Not only does gastric bypass help patients drop excess weight, it can also lower the risk of a variety of health problems, especially in those with type 2 diabetes.
According to research from the Cleveland Clinic, after gastric bypass, obese diabetes patients had a 40 percent reduced risk of experiencing a heart attack and 42 percent less risk of having a stroke.
There was also a reduced risk of kidney disease as well as death from cardiovascular disease, researchers said in a recent meeting of the American Society for Metabolic and Bariatric Surgery held as part of Obesity Week 2013.
Researchers followed 131 obese patients with diabetes over six years following gastric bypass, and found that in addition to the lower risk of heart attack and stroke, patients were 18 percent less likely to develop cardiovascular disease and 45 percent less likely to develop kidney disease.
“This study emphasizes that gastric bypass dramatically changes the trajectory of many chronic diseases associated with diabetes and improves multiple cardiovascular risk factors in the long term,” said study co-author Stacy A. Brethauer, MD, of the Laparoscopic and Bariatric Surgery department at Cleveland Clinic, in a news release.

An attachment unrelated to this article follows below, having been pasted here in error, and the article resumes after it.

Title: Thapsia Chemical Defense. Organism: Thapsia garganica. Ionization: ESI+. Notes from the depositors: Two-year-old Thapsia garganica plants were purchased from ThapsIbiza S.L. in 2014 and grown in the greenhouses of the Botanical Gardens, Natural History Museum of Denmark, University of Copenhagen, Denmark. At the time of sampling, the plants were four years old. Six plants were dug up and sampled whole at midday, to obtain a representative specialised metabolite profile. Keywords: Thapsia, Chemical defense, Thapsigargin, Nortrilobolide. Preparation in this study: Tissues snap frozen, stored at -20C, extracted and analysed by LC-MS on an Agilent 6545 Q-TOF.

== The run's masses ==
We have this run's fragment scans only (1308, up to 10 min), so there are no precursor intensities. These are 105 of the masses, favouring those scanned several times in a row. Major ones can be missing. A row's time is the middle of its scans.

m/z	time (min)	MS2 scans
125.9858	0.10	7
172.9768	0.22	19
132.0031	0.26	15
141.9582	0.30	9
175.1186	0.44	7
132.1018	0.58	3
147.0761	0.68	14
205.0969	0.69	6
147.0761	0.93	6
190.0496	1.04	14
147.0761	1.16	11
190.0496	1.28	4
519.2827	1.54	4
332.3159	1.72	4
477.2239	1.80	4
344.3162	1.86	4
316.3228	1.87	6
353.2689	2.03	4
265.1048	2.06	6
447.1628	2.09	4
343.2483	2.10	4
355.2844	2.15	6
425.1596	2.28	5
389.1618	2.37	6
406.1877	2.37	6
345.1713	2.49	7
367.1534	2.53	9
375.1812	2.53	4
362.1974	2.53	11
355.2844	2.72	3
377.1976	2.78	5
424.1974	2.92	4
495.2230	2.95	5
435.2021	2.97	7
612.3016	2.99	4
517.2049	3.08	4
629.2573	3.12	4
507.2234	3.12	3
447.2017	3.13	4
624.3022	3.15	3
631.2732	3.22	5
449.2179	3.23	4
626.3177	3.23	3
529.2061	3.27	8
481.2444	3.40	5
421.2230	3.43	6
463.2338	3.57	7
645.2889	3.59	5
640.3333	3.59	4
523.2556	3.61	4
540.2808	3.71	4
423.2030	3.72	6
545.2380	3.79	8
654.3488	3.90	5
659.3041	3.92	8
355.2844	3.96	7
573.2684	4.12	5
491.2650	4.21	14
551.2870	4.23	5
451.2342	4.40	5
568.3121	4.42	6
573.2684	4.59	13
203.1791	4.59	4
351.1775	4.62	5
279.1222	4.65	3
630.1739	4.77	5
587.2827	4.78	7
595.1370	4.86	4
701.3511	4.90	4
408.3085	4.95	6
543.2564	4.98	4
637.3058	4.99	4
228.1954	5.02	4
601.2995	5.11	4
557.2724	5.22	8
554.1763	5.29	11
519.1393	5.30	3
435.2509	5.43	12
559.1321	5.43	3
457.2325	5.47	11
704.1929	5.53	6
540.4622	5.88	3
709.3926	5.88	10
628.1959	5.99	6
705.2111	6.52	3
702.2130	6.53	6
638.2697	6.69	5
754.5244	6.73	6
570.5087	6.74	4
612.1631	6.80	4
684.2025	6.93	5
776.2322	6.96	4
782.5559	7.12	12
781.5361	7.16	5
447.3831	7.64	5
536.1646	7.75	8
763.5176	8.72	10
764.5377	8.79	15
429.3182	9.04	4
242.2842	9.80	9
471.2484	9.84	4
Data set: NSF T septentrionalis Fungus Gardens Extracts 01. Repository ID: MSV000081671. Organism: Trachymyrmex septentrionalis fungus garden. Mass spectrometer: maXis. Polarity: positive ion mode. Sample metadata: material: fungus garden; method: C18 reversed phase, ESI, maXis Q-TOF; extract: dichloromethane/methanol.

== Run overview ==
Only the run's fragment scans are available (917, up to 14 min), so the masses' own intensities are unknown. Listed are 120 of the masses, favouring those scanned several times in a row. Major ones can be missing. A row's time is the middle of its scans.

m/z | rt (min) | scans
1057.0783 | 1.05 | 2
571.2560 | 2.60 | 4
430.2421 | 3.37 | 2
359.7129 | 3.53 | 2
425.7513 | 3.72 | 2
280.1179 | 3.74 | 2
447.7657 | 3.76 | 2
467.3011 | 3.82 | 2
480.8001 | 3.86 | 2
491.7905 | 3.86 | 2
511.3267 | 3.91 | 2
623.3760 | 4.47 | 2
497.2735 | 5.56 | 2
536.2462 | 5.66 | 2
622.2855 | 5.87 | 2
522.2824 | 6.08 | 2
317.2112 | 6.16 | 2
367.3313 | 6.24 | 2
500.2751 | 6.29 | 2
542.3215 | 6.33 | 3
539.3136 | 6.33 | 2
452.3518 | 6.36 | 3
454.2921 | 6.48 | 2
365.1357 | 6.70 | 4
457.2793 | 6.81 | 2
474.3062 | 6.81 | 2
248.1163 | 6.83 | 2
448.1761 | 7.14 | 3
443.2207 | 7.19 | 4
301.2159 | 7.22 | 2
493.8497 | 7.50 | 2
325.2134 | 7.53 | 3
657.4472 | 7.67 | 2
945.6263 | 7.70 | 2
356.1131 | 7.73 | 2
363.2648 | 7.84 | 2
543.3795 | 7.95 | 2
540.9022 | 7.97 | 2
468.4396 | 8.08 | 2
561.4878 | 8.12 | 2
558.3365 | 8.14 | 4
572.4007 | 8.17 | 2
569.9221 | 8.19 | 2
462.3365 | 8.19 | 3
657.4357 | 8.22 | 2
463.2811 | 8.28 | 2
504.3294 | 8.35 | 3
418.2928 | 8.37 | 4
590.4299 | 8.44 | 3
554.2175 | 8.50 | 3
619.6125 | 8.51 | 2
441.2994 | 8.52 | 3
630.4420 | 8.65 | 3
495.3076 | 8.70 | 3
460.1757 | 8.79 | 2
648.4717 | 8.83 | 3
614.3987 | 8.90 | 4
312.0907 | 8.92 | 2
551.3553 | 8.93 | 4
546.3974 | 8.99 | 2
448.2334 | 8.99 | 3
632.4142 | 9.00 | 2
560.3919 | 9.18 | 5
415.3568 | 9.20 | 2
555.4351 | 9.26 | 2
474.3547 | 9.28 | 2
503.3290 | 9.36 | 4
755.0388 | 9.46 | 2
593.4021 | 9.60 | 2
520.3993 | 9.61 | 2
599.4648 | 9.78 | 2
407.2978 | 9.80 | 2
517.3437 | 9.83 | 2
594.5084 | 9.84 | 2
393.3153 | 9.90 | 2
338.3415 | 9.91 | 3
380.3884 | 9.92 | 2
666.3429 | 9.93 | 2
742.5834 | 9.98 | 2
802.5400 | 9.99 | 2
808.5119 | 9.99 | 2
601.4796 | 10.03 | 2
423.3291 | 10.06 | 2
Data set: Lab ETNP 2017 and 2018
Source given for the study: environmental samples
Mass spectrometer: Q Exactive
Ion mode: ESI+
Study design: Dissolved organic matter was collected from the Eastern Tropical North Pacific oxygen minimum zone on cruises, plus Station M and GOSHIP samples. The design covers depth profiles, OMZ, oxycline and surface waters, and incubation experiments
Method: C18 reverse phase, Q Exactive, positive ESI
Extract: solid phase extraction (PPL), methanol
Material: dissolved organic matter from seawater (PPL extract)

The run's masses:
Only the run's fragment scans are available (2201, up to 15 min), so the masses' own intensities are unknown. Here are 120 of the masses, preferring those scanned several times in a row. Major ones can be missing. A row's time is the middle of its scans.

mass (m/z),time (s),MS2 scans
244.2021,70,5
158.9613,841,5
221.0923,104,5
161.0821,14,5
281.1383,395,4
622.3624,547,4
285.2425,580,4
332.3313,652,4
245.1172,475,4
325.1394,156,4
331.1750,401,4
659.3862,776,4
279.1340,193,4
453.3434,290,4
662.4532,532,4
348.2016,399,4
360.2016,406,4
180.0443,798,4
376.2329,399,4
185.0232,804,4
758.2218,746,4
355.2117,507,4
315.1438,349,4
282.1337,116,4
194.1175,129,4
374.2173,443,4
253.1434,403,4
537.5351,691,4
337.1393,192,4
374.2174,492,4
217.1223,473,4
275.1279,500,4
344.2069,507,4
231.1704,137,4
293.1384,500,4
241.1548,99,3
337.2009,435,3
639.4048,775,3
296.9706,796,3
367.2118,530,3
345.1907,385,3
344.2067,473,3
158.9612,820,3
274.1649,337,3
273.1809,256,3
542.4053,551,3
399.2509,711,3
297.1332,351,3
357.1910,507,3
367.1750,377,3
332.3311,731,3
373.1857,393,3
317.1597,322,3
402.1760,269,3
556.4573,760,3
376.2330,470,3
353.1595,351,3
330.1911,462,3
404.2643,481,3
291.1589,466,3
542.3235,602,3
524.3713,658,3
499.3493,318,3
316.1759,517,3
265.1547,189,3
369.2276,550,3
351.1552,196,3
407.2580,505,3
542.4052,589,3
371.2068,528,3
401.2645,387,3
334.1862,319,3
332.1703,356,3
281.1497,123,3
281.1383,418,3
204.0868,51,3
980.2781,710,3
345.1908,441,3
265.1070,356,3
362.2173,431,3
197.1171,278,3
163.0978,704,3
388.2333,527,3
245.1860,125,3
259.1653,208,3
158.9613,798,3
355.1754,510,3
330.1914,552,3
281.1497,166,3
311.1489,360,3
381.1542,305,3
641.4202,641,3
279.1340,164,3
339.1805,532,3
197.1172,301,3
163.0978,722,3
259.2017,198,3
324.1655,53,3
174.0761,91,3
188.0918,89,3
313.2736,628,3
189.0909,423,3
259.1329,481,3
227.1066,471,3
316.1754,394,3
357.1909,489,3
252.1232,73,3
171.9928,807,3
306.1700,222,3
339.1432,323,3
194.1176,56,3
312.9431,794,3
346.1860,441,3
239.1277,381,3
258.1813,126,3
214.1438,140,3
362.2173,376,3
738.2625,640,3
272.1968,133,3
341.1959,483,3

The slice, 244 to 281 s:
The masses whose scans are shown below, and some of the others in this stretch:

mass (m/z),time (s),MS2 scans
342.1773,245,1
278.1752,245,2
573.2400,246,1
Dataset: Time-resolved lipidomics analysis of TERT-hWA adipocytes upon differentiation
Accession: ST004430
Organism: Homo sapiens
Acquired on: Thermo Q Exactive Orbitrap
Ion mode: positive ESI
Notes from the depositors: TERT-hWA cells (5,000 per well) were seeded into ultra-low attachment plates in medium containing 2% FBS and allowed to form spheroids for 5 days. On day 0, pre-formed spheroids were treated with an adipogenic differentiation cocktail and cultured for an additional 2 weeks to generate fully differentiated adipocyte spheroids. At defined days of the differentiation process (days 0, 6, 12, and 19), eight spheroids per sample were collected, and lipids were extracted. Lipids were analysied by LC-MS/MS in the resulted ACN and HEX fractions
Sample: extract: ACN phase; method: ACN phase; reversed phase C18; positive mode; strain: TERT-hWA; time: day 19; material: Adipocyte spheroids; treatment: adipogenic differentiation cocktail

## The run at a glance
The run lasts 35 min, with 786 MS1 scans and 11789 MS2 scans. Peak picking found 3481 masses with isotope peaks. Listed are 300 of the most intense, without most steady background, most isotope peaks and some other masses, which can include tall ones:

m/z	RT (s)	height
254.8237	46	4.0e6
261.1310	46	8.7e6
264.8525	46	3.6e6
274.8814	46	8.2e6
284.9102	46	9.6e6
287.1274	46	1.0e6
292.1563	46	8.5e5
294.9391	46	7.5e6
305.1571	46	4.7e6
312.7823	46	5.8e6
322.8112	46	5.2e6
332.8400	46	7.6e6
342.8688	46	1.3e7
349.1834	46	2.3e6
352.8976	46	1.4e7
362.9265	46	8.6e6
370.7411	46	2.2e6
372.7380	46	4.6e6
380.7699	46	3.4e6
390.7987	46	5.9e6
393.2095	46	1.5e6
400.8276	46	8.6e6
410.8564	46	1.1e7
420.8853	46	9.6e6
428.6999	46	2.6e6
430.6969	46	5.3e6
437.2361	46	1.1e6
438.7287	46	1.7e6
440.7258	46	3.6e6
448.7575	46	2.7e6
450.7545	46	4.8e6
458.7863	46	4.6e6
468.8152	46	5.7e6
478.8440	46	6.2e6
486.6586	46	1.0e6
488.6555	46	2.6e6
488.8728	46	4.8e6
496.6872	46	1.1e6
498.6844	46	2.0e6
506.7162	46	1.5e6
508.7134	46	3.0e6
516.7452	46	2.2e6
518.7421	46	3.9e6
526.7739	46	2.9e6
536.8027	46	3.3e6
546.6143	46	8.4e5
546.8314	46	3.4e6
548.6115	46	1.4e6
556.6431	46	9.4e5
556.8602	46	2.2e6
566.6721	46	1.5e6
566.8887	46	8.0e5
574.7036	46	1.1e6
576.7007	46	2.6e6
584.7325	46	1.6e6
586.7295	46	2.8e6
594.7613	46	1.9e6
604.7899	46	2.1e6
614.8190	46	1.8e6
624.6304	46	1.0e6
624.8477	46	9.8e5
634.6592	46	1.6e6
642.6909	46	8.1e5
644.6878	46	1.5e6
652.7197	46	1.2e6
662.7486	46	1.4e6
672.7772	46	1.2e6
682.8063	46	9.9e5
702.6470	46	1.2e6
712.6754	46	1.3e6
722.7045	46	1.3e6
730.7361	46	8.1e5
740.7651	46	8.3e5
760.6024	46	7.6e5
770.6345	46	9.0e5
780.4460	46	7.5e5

A study released last year-also from the Cleveland Clinic-found that gastric bypass erased symptoms of type 2 diabetes and sent the disease into remission for more than one third of all patients.
Of the patients, “27 percent had complete remission maintained for five years, and that is the operational definition of a ‘cure’ by American Diabetes Association standards,” Brethauer said. “Hopefully this will help people understand that the effects we see after these procedures are durable. Even in the patients who had some of their diabetes come back, the disease came back milder; we have changed the trajectory.”
Returning to unhealthy eating patterns in most cases results in the return of diabetes symptoms, he added.
To be considered cured, patients had to have an A1c of 6% or less, have a normal fasting blood glucose level of less than 100 and be free from any diabetes-related medications for at least one year.